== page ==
Blogging is an important part of social media for recruiters. It’s a fantastic way to generate fresh, relevant content for your website. This will help increase traffic to your website and, when done well, will also boost your SEO efforts and search engine results. You *are* blogging, aren’t you?
Google’s recent Panda & Penguin algorithm updates have a heavy focus on penalizing websites with poor linking habits. This *used* to only impact websites that were using “black hat” SEO tactics, such as paying for inbound links. Now, however, it’s been broadened to include spammy links that get posted as article comments. Recruiters who invest in social media efforts need to pay more attention than ever to spam that is generated by website visitors. Google is penalizing sites that have a lot of spam comments – at best, you’ll see a decrease in search rankings; in the worst case, Google will drop your site completely.
NPA has been blogging for almost two years, and we have been extremely fortunate to have largely avoided comment spam for that entire time. That all changed earlier this month, when we started getting flamed with comment spam, to the tune of 50-100 bogus comments per day. Here is what we are doing to eliminate spam on our website; you may want to investigate one or more of these options as well:
- All comments are now added to a “moderation queue” and have to be approved by a site administrator before going live on the site.
- We will be installing a CAPTCHA requirement for all comments. The CAPTCHA is the box that requires a poster to copy a series of letters and/or numbers that display on the site to verify that the poster is a human. Most of our spam comments appear to be robotically-generated. The CAPTCHA will screen out those comments, but will be less effective with comments that are manually created.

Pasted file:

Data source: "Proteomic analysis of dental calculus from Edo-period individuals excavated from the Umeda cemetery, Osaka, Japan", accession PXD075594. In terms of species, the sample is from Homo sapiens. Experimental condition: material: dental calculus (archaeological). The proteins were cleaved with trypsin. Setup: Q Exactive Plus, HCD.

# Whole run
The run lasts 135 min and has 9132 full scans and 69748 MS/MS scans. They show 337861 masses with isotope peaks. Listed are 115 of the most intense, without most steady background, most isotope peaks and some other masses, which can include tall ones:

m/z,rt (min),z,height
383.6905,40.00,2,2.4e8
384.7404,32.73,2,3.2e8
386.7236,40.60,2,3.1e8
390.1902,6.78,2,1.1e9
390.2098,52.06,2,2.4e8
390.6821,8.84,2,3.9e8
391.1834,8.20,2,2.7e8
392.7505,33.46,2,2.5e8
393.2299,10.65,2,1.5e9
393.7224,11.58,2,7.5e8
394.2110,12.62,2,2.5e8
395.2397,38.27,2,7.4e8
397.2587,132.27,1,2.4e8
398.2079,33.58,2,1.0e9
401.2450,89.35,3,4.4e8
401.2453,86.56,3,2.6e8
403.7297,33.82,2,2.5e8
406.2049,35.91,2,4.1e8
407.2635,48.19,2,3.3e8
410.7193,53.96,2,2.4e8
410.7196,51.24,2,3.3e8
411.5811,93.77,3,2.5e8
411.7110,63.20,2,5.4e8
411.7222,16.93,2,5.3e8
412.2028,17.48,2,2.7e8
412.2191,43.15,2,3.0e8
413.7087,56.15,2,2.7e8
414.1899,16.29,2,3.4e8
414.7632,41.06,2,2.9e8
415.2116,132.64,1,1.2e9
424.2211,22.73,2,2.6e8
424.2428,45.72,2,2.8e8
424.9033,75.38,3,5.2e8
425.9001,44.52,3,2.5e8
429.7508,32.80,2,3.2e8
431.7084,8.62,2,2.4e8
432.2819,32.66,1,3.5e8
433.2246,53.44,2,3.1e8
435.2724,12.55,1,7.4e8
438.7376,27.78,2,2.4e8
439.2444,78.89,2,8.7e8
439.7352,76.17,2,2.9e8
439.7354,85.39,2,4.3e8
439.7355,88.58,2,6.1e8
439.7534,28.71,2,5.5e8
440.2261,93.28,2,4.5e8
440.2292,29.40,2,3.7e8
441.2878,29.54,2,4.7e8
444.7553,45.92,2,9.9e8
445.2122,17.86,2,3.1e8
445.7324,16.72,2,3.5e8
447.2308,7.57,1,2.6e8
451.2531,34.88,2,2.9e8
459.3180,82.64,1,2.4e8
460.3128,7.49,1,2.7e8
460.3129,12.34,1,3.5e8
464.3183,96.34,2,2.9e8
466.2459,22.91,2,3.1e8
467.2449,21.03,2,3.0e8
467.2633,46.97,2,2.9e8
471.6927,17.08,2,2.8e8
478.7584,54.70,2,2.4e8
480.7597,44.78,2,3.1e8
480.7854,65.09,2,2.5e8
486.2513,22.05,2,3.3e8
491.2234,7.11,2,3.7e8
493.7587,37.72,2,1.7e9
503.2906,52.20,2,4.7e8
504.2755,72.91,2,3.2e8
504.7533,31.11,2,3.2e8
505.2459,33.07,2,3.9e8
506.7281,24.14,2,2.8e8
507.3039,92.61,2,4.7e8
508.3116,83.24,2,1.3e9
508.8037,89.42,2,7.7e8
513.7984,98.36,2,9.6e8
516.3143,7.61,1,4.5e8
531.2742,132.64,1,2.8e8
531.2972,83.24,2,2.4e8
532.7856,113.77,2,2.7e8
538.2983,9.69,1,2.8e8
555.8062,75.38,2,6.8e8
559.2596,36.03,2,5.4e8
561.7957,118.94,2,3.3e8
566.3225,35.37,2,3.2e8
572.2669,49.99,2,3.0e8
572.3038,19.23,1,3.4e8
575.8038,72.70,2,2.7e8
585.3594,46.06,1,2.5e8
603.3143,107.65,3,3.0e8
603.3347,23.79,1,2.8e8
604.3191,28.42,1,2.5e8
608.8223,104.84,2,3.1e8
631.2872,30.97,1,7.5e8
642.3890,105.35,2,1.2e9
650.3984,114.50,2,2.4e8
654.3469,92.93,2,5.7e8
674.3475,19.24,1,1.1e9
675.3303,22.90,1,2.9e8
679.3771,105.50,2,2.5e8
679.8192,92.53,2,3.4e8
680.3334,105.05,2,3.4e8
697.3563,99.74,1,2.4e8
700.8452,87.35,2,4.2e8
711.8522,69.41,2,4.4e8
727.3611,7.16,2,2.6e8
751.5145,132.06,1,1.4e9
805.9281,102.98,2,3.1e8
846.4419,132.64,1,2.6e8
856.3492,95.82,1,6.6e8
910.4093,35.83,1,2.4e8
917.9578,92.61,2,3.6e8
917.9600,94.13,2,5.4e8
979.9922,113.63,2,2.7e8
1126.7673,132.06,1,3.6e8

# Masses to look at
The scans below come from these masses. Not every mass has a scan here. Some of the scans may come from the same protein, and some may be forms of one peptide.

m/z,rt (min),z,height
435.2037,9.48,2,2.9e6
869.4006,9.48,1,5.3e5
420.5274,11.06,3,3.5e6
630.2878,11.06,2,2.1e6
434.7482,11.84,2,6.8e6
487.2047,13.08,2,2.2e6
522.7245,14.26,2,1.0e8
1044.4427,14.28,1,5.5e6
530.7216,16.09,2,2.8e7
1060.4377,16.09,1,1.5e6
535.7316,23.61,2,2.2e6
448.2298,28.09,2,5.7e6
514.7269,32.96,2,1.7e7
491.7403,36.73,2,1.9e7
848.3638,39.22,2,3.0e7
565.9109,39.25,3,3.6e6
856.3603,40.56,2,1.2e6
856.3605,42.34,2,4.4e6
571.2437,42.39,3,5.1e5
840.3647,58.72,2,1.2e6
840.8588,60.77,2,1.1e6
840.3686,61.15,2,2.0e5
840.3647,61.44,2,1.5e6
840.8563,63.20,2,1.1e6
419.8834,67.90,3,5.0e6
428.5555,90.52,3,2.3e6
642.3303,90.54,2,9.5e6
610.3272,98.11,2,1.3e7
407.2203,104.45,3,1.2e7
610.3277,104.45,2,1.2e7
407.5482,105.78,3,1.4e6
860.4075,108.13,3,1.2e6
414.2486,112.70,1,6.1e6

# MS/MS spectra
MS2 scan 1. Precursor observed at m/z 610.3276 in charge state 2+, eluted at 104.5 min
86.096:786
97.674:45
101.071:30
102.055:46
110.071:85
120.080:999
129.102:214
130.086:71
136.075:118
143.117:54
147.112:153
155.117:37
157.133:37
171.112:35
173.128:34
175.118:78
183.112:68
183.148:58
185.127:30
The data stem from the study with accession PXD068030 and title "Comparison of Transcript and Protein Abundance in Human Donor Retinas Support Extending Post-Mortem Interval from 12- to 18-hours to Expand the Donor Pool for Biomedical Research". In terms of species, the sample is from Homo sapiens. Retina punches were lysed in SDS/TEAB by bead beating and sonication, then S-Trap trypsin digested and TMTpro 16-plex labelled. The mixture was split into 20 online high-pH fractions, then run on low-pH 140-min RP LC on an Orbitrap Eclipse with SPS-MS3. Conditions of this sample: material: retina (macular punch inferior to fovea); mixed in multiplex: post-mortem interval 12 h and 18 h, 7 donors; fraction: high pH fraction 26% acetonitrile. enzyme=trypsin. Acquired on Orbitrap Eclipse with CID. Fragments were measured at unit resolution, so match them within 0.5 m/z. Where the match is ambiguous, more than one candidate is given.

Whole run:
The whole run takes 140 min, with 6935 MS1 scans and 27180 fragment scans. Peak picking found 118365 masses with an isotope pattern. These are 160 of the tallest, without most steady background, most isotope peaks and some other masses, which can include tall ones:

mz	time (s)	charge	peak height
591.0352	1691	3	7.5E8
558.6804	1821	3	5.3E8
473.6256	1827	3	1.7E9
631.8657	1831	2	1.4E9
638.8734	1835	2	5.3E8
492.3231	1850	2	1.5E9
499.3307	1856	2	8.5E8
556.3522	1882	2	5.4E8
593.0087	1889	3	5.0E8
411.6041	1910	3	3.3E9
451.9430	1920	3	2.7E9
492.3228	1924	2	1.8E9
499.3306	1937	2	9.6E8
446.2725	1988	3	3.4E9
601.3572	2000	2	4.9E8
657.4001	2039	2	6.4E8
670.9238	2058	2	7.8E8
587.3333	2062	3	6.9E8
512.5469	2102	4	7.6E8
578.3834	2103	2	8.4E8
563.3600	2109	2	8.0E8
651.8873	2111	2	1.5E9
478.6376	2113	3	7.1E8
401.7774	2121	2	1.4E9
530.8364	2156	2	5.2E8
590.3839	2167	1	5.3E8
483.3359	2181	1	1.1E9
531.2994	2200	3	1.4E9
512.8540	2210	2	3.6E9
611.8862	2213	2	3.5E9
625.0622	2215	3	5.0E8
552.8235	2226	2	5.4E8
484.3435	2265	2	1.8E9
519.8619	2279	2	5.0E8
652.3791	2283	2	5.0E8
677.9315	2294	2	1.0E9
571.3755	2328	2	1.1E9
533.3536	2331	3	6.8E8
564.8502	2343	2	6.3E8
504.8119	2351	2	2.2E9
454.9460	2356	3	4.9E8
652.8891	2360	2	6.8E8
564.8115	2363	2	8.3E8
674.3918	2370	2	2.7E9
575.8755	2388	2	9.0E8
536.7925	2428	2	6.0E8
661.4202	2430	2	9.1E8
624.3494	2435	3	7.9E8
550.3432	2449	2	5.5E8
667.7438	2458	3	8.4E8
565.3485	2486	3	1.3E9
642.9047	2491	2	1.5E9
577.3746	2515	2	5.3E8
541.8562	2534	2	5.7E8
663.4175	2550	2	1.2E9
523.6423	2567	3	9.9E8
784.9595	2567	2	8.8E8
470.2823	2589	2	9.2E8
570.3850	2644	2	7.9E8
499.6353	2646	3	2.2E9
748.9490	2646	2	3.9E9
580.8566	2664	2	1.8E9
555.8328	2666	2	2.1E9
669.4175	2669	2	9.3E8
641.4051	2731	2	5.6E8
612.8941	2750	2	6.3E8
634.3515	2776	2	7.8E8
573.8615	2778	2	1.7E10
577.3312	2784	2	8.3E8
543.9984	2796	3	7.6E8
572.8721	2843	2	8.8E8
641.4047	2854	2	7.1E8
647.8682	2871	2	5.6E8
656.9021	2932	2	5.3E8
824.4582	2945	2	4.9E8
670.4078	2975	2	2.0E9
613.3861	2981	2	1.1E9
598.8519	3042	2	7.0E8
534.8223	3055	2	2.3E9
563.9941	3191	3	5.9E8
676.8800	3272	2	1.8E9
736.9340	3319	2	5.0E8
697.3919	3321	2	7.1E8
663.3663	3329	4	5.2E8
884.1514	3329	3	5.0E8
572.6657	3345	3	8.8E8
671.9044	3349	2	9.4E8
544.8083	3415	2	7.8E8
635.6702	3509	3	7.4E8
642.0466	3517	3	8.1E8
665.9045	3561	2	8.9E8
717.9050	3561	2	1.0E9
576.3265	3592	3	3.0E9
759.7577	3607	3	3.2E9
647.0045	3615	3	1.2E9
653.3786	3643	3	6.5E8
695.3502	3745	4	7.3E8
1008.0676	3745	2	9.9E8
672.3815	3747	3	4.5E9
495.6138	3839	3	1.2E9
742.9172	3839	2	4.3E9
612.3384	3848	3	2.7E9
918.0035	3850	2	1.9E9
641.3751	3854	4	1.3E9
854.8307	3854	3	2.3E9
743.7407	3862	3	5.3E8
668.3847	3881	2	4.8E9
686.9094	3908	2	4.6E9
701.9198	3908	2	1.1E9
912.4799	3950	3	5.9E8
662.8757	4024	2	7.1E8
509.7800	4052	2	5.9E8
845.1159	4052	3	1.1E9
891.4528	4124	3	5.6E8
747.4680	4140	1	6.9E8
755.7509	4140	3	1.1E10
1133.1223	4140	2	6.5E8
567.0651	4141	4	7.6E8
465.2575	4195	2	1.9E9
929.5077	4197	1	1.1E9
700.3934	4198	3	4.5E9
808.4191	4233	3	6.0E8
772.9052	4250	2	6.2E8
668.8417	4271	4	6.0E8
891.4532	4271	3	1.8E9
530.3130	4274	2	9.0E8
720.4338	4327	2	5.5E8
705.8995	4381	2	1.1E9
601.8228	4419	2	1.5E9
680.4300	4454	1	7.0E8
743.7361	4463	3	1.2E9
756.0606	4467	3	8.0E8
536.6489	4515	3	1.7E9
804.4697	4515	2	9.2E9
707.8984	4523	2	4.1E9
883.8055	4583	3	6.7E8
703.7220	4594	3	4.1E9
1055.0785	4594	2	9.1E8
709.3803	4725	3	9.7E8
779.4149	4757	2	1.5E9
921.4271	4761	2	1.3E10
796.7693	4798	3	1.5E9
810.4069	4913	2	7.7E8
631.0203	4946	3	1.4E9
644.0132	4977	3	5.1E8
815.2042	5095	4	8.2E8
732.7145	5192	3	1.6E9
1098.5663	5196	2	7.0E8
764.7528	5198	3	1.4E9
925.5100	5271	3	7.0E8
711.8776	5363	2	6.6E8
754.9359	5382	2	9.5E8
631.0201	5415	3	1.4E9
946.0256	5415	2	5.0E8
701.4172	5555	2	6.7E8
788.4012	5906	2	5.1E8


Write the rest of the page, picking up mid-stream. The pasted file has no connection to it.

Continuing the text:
- We installed Akismet on our site, which is an anti-comment spam software. Akismet is available for $5 per month, which is a total bargain. Since installing Akisment just about a week ago, it has already prevented more than 4,000 spam comments from ever reaching our site. An additional 800 comments have been moved into a spam queue for easy deletion. We’ve already more than recovered our $60 investment.
There are other options that can be employed to control spam comments, but they can make it less-friendly for visitors to engage with the site (requiring each poster to create an account, for example). So far, we are pleased with the results we are experiencing. We have a terrific partnership with our web developer who helps us implement these strategies in a cost-effective manner that allows us to retain control over our site content and administration.
Social media for recruiters continues to change and evolve. It’s tough to stay one step ahead of the bad guys. How do you deal with comment spam?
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